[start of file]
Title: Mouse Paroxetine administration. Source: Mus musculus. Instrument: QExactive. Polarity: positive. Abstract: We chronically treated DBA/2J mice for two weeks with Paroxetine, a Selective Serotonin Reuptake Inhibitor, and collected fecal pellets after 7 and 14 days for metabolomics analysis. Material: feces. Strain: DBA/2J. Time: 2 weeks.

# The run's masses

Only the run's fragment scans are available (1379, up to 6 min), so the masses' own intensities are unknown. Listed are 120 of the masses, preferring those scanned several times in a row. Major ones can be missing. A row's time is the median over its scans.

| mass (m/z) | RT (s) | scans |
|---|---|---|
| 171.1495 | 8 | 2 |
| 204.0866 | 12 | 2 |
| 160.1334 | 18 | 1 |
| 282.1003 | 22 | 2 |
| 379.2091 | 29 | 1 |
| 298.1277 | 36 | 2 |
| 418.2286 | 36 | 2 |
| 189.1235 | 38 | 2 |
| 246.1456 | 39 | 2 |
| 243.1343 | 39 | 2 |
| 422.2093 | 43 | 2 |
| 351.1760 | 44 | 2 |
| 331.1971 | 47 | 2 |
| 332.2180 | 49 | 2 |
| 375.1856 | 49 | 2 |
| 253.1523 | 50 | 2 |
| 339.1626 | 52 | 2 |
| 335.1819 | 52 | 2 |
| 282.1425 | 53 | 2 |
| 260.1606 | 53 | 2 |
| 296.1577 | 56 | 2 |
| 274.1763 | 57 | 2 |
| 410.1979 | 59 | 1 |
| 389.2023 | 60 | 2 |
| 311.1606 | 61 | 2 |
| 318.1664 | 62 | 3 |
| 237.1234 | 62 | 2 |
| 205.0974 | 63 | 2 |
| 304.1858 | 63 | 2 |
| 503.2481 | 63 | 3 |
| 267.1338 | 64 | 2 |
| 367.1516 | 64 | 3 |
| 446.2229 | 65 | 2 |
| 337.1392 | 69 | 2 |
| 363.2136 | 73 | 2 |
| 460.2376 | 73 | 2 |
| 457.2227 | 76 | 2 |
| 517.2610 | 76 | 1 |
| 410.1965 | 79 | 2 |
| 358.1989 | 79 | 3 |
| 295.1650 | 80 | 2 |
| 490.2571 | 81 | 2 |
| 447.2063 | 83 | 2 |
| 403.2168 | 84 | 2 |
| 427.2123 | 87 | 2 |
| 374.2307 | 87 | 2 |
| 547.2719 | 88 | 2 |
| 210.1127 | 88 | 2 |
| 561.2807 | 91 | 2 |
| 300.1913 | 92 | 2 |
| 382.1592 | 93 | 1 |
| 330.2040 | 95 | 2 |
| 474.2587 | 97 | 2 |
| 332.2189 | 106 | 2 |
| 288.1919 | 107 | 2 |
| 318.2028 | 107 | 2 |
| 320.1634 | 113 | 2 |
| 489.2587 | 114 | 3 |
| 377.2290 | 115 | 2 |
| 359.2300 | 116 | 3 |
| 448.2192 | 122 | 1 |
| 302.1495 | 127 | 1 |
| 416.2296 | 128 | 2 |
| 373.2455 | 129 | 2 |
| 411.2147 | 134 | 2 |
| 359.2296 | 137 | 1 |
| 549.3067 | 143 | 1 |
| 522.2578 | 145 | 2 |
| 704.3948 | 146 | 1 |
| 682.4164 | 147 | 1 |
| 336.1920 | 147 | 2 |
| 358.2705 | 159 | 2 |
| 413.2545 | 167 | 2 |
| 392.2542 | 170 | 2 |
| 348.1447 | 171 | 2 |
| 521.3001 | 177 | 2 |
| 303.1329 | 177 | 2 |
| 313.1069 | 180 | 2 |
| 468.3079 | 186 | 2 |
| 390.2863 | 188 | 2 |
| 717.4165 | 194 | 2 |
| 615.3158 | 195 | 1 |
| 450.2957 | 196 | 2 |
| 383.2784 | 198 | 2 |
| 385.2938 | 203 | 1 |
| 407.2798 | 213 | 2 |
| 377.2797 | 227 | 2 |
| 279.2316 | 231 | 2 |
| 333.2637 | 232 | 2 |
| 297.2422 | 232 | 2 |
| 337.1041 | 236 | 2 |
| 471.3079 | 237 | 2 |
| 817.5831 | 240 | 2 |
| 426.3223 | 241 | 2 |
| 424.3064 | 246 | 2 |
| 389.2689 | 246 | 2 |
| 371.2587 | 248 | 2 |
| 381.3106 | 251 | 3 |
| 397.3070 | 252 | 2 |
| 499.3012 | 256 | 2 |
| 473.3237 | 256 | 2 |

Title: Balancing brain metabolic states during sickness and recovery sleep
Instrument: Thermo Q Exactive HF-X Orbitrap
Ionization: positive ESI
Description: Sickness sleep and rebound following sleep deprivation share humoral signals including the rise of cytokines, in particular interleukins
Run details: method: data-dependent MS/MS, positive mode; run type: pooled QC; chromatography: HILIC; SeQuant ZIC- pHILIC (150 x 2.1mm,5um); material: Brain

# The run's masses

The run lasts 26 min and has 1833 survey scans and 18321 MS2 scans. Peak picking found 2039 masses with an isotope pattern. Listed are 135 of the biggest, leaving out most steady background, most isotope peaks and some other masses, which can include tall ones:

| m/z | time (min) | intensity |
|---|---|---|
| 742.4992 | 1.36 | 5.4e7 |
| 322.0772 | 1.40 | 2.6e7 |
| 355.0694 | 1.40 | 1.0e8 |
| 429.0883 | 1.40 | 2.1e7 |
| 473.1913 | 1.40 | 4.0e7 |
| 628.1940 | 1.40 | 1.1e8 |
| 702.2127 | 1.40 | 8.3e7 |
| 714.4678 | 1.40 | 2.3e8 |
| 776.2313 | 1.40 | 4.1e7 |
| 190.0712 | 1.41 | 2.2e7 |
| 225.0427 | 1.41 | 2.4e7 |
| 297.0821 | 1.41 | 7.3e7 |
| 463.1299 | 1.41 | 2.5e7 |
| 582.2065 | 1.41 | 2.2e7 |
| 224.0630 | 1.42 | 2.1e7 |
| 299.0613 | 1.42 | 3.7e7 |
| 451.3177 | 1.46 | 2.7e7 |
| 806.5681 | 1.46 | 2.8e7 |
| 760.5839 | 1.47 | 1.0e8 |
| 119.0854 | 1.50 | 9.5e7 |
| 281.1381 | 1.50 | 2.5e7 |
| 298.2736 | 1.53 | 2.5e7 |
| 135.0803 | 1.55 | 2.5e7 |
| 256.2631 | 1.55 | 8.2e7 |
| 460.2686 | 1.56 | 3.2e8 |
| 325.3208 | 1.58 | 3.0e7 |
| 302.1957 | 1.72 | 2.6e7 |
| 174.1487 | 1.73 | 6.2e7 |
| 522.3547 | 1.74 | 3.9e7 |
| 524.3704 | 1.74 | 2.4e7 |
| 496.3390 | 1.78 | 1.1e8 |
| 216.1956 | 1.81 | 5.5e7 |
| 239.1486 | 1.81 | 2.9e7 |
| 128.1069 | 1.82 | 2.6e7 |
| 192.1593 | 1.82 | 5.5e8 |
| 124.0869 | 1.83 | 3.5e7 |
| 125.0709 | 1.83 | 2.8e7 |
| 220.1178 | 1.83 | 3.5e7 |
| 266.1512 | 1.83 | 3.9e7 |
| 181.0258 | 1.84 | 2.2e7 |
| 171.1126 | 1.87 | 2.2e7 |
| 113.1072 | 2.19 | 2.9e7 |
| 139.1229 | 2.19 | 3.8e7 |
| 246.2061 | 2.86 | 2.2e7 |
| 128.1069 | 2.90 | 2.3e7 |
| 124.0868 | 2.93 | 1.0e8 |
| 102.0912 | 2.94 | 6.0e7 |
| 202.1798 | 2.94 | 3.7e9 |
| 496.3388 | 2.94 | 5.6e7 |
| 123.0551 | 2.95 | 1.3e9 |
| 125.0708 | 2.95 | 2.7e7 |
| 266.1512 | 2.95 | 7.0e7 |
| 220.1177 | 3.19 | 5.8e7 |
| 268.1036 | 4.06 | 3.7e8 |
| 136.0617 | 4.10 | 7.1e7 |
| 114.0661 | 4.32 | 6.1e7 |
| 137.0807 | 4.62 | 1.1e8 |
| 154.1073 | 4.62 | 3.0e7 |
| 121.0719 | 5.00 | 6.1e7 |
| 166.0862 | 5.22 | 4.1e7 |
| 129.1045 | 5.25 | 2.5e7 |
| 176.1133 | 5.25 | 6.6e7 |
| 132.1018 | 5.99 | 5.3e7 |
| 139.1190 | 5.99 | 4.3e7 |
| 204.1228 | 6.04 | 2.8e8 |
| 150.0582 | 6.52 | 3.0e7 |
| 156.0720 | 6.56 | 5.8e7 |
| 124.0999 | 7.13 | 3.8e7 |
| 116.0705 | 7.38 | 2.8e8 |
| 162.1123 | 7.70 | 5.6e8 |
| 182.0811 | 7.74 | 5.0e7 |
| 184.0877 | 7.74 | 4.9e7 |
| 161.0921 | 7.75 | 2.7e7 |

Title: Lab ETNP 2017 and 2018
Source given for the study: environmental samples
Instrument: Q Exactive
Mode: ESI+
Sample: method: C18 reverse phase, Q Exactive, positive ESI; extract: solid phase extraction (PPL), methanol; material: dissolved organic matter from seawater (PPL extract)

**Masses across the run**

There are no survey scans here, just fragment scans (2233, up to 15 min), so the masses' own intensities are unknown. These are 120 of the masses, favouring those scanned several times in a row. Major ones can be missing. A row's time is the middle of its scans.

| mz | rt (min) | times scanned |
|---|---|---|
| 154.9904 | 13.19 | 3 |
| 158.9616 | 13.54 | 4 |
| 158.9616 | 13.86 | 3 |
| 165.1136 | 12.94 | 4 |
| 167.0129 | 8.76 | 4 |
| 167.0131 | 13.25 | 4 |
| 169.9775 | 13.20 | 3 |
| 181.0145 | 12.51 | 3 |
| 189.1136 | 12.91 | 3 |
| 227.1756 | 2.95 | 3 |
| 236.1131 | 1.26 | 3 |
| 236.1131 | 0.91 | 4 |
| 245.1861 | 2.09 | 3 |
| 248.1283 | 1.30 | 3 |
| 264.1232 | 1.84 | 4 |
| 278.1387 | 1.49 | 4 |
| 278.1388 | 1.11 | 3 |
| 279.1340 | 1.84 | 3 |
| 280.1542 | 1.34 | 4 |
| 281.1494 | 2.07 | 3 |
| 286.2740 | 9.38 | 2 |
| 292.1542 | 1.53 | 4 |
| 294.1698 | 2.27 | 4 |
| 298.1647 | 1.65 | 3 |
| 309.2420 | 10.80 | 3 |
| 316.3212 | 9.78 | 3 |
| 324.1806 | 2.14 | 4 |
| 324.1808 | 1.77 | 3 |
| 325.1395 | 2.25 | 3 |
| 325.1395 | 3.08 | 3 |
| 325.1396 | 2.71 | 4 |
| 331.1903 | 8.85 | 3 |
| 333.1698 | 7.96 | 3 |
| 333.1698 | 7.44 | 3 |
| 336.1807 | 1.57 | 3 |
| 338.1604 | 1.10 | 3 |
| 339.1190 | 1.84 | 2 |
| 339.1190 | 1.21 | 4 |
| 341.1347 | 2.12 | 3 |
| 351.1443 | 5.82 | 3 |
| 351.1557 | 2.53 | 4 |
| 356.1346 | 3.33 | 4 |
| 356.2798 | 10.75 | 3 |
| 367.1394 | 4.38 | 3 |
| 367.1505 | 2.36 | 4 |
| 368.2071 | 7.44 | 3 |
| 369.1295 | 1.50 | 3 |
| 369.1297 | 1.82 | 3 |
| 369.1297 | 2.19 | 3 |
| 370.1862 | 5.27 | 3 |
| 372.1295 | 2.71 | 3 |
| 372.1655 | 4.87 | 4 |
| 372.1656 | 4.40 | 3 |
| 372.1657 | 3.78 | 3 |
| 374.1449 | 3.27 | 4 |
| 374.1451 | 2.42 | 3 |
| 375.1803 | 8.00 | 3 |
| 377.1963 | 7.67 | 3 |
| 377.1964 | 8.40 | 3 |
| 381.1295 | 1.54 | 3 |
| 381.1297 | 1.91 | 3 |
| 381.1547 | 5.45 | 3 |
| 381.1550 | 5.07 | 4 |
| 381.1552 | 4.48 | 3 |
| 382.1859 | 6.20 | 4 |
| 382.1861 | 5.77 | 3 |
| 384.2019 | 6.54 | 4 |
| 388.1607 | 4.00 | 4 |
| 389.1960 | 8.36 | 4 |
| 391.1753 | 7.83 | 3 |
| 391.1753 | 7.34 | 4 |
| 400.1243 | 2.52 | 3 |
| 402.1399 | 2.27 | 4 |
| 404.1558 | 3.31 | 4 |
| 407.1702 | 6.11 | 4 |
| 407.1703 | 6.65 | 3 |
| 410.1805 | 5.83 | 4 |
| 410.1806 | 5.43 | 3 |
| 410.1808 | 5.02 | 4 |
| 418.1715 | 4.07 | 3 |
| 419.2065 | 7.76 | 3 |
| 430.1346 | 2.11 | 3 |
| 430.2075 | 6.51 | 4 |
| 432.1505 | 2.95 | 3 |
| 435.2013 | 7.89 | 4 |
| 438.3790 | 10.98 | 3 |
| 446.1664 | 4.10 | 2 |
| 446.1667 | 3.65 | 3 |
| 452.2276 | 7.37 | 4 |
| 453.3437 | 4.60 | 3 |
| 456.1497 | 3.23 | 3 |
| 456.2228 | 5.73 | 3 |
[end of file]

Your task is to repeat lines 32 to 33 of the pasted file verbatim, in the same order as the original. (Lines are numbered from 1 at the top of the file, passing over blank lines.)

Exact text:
| 237.1234 | 62 | 2 |
| 205.0974 | 63 | 2 |